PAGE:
“I don’t like super!” – Dave (not his real name)
A common complaint heard by financial advisers but what is it that Dave doesn’t like about superannuation? The misconception is that super “IS” the investment. The truth is that super is only a tax structure that holds investments, in the same way that a company, family trust or a partnership are tax structures and are used to hold investments. In this situation, super is a tax structure used to hold investments for funding Australia’s retirement. What Dave means is that he isn’t happy with the returns from the investments within his superannuation fund or he wants less fluctuations in the value of his investments within his fund.
In years gone by superannuation funds were restrictive, some offering no investment choice at all. Thanks to competition within the industry, almost all super funds now offer their members a broad menu of investments to choose from. Some have less than 10 options, some over 500 options and if you have a Self-Managed Superannuation Fund, you can invest in almost anything you like. But with so many options, how do you decide which one is right for you?
First you need to answer a few questions
- How long can your money be invested before you need to access it?
- How much will you need in retirement?
- How much risk are you willing to take on?
- Do you need income or growth?
- How can we get good returns while keeping the risk lower?
Let’s consider some examples.
Dave - A 35 year old male, married with 2 kids.
He’s got a long time to invest his superannuation funds and is happy to take some risk. He wants his super to grow as much as possible before he retires and he only really checks on his super when he gets his annual statement.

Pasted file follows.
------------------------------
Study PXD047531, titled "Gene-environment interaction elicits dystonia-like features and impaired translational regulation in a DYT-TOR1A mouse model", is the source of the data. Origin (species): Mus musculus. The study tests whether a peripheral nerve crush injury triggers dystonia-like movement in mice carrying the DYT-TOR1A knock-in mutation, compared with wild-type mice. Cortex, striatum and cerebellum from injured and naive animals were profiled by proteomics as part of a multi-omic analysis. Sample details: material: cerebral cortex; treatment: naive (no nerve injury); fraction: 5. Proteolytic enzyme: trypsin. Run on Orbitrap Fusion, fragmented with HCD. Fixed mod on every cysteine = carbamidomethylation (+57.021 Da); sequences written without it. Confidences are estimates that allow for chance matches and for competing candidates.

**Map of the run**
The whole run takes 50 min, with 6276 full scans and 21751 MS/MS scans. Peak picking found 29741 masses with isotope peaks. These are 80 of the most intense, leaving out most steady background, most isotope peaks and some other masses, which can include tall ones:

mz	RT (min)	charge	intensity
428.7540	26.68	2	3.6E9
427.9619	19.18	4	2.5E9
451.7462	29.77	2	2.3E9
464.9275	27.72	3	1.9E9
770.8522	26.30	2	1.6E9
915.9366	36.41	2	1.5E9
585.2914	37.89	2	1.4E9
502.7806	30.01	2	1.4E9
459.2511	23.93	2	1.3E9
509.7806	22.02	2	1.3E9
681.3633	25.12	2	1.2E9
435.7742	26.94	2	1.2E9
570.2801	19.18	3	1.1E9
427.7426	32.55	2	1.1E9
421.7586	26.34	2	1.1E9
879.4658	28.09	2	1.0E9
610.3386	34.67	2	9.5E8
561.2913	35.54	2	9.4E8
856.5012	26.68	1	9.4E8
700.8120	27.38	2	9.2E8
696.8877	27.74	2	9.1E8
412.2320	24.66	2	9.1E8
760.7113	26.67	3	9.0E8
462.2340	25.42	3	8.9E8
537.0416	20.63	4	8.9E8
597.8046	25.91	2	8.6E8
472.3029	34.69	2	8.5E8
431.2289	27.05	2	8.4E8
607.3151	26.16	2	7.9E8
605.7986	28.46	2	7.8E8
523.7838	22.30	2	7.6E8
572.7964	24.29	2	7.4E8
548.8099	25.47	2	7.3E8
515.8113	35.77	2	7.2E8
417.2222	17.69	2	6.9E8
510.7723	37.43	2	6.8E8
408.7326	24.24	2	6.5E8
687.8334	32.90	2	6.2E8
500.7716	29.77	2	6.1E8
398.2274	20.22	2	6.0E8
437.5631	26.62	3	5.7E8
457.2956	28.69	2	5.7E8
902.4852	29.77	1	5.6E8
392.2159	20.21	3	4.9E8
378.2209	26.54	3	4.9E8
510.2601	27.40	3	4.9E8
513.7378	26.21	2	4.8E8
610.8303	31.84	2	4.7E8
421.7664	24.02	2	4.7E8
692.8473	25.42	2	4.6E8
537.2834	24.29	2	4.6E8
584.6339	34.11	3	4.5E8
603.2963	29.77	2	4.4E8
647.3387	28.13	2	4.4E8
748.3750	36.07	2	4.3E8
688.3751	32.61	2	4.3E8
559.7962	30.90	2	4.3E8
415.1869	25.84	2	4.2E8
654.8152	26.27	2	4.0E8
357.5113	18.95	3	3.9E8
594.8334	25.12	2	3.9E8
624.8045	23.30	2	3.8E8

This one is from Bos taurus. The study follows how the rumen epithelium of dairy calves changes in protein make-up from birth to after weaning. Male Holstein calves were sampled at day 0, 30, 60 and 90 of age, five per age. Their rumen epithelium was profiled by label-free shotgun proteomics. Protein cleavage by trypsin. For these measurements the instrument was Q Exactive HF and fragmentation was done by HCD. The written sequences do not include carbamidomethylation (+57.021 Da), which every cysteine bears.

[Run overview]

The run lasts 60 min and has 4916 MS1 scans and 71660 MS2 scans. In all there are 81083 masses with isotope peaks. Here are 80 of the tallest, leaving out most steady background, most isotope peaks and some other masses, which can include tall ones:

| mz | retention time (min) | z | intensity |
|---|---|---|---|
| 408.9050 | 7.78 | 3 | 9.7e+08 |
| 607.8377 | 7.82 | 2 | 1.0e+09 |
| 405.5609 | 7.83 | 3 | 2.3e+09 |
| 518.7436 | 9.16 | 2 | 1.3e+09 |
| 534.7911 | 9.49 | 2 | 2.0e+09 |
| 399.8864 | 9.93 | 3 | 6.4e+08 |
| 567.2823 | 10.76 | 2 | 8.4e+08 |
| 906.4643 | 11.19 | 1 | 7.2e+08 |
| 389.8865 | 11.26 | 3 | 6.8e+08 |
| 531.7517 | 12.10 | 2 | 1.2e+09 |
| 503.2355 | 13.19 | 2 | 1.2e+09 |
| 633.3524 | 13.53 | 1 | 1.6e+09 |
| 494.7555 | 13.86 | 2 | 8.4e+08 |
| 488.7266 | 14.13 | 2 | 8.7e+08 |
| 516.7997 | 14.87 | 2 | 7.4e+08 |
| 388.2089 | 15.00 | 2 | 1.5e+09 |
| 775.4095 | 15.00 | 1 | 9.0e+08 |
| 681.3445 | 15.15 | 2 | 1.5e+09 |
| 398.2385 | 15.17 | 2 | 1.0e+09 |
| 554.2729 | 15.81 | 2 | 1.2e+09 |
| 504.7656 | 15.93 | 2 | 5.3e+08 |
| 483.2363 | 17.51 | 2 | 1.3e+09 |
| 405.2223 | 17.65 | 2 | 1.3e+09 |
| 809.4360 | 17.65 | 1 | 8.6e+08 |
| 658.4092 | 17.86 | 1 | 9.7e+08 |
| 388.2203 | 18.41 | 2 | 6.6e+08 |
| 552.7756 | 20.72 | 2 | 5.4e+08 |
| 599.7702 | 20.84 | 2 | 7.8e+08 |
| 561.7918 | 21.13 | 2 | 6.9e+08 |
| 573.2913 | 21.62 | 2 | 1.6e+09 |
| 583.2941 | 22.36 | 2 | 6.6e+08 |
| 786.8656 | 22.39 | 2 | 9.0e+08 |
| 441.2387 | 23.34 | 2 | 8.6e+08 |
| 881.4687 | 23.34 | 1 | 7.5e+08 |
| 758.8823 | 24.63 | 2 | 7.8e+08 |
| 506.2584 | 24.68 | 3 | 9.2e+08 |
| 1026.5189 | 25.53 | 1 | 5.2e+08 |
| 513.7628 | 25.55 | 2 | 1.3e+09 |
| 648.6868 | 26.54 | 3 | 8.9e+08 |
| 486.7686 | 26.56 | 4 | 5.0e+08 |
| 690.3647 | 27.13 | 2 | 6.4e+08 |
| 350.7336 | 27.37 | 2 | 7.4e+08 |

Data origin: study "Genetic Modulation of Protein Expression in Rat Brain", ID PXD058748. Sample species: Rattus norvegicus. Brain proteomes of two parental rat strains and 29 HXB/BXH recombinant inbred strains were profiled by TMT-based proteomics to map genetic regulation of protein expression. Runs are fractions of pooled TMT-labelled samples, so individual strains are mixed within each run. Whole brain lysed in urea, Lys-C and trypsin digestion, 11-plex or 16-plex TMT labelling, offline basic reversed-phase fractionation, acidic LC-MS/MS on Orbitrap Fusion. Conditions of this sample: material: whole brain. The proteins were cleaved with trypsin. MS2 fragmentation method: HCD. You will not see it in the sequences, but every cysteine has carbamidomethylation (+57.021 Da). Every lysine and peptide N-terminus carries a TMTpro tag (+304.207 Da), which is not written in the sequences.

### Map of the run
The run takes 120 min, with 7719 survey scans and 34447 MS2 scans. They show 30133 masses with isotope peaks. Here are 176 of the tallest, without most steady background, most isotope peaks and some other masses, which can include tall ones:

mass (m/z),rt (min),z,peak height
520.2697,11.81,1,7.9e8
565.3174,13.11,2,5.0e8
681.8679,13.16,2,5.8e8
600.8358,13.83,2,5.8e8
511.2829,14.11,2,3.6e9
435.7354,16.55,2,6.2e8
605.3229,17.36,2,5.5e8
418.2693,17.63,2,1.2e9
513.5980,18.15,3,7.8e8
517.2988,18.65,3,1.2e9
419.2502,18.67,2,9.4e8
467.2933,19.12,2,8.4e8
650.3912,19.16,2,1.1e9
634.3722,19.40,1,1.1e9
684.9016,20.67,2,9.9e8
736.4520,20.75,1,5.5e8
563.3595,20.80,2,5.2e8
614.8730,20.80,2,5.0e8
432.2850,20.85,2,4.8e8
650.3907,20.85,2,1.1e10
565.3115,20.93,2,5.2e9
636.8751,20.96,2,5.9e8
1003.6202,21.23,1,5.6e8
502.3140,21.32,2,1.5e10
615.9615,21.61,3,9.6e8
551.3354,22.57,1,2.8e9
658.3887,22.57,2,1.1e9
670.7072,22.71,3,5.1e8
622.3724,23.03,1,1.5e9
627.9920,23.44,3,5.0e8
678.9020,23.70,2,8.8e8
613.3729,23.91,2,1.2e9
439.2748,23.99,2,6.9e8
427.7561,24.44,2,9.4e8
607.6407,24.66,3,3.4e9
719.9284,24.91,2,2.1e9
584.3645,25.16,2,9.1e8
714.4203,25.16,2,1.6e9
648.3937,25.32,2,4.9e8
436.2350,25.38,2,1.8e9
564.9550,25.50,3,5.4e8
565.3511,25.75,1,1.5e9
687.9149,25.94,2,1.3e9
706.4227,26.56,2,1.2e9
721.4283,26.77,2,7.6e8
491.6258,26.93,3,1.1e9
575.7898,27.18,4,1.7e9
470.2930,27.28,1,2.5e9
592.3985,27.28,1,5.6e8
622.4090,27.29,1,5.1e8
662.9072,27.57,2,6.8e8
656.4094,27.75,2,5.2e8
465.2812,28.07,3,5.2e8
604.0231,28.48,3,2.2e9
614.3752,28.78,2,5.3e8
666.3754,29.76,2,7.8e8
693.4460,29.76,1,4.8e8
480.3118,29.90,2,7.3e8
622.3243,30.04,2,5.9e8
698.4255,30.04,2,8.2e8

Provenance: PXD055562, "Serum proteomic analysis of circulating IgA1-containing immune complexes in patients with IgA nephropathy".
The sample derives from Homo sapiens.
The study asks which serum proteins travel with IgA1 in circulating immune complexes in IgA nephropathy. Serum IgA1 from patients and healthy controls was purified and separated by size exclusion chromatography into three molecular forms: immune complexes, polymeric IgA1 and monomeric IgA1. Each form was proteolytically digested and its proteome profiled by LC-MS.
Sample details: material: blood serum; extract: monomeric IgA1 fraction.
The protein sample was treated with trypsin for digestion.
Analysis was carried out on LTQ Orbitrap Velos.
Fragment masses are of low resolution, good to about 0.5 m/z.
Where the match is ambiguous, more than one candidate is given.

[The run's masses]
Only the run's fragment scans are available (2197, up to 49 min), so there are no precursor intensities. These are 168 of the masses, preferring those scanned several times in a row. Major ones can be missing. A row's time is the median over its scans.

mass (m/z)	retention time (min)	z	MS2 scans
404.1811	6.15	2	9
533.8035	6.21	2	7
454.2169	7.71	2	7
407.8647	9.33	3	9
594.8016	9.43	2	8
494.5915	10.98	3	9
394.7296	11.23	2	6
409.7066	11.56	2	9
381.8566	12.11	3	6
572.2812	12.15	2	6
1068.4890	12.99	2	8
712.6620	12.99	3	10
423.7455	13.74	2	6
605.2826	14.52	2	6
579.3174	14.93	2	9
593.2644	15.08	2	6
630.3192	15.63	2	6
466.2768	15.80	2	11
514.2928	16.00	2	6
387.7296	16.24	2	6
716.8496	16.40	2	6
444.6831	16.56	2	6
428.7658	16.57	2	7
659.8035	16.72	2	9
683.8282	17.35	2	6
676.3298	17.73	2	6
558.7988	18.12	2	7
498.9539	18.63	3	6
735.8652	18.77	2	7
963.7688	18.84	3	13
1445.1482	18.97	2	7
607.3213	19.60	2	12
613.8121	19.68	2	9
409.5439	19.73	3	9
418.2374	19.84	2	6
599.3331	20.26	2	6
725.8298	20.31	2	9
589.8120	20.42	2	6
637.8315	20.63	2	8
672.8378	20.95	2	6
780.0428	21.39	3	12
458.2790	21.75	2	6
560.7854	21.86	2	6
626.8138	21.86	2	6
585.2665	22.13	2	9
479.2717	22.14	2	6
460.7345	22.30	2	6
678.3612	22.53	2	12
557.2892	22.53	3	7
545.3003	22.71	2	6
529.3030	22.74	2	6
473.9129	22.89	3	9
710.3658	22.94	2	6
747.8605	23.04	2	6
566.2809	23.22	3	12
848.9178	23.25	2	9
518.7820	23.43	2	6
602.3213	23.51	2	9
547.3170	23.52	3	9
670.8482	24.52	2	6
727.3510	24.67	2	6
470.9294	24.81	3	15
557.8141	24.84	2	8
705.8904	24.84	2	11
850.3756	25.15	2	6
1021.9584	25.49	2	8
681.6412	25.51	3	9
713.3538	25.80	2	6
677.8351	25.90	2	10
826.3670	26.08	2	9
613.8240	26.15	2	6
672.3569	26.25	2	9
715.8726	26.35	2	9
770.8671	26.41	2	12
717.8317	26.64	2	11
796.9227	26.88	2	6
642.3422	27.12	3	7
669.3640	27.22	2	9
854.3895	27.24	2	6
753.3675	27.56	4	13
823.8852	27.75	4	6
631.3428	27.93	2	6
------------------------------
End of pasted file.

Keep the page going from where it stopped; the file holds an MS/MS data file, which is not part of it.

- In this case growth investments in Australian and international shares and property might suite Dave.
- Dave will benefit from any dividends and rent received from his investments but he’s most excited about the prospect that his investments increase in value.
- If there is a big market downturn he has time on his side to wait until things improve.
- By investing his money across a different investments he reduces the risk to his portfolio if one of them loses value.
Mark – A 85 year old retiree, married with adult non dependant kids
Mark is 20 years into his retirement and is most worried about his money not surviving as long as he does! He wants to know that his super will provide some income for him for as long as possible
- Mark might suit a portfolio of defensive assets such as cash, term deposits and government or corporate bonds
- They will provide reliable interest rates, although at low levels. Mark doesn’t want to risk losing any money at this stage in his life.
- Mark doesn’t need to worry about investment market downturns impacting his income levels.
- The risk to Mark is inflation. That the cost of his groceries, medical bills and gifts for the family rise, effectively reducing the value of the interest he receives. The risk of inflation impacting his buying power increases as he gets older.
Angela – a 65 year old married female.
Angela and her husband are going to retire next year. They have almost got enough money to fund their retirement plans so don’t want to take too much risk but they are comfortable having investments in shares.
In this case a 50/50 mix of growth assets (Shares and Property) and defensive assets (Cash, term deposits, government bonds) might suit Kate.
Angela hope her Shares and Property will increase in value as well as provide dividends and rent but is not reliant on this as she will receive reliable income payments from her term deposits and bonds.
- Angela is happy knowing that half of her funds are invested in “safe” defensive assets which could be used in an emergency.
So if you find yourself feeling unhappy about your superannuation fund. Look at the way the funds are invested and ask yourself what you want your super fund to do for you. How long can your money remain invested? How much will you need to be able to comfortably retire? How much risk are you willing to take?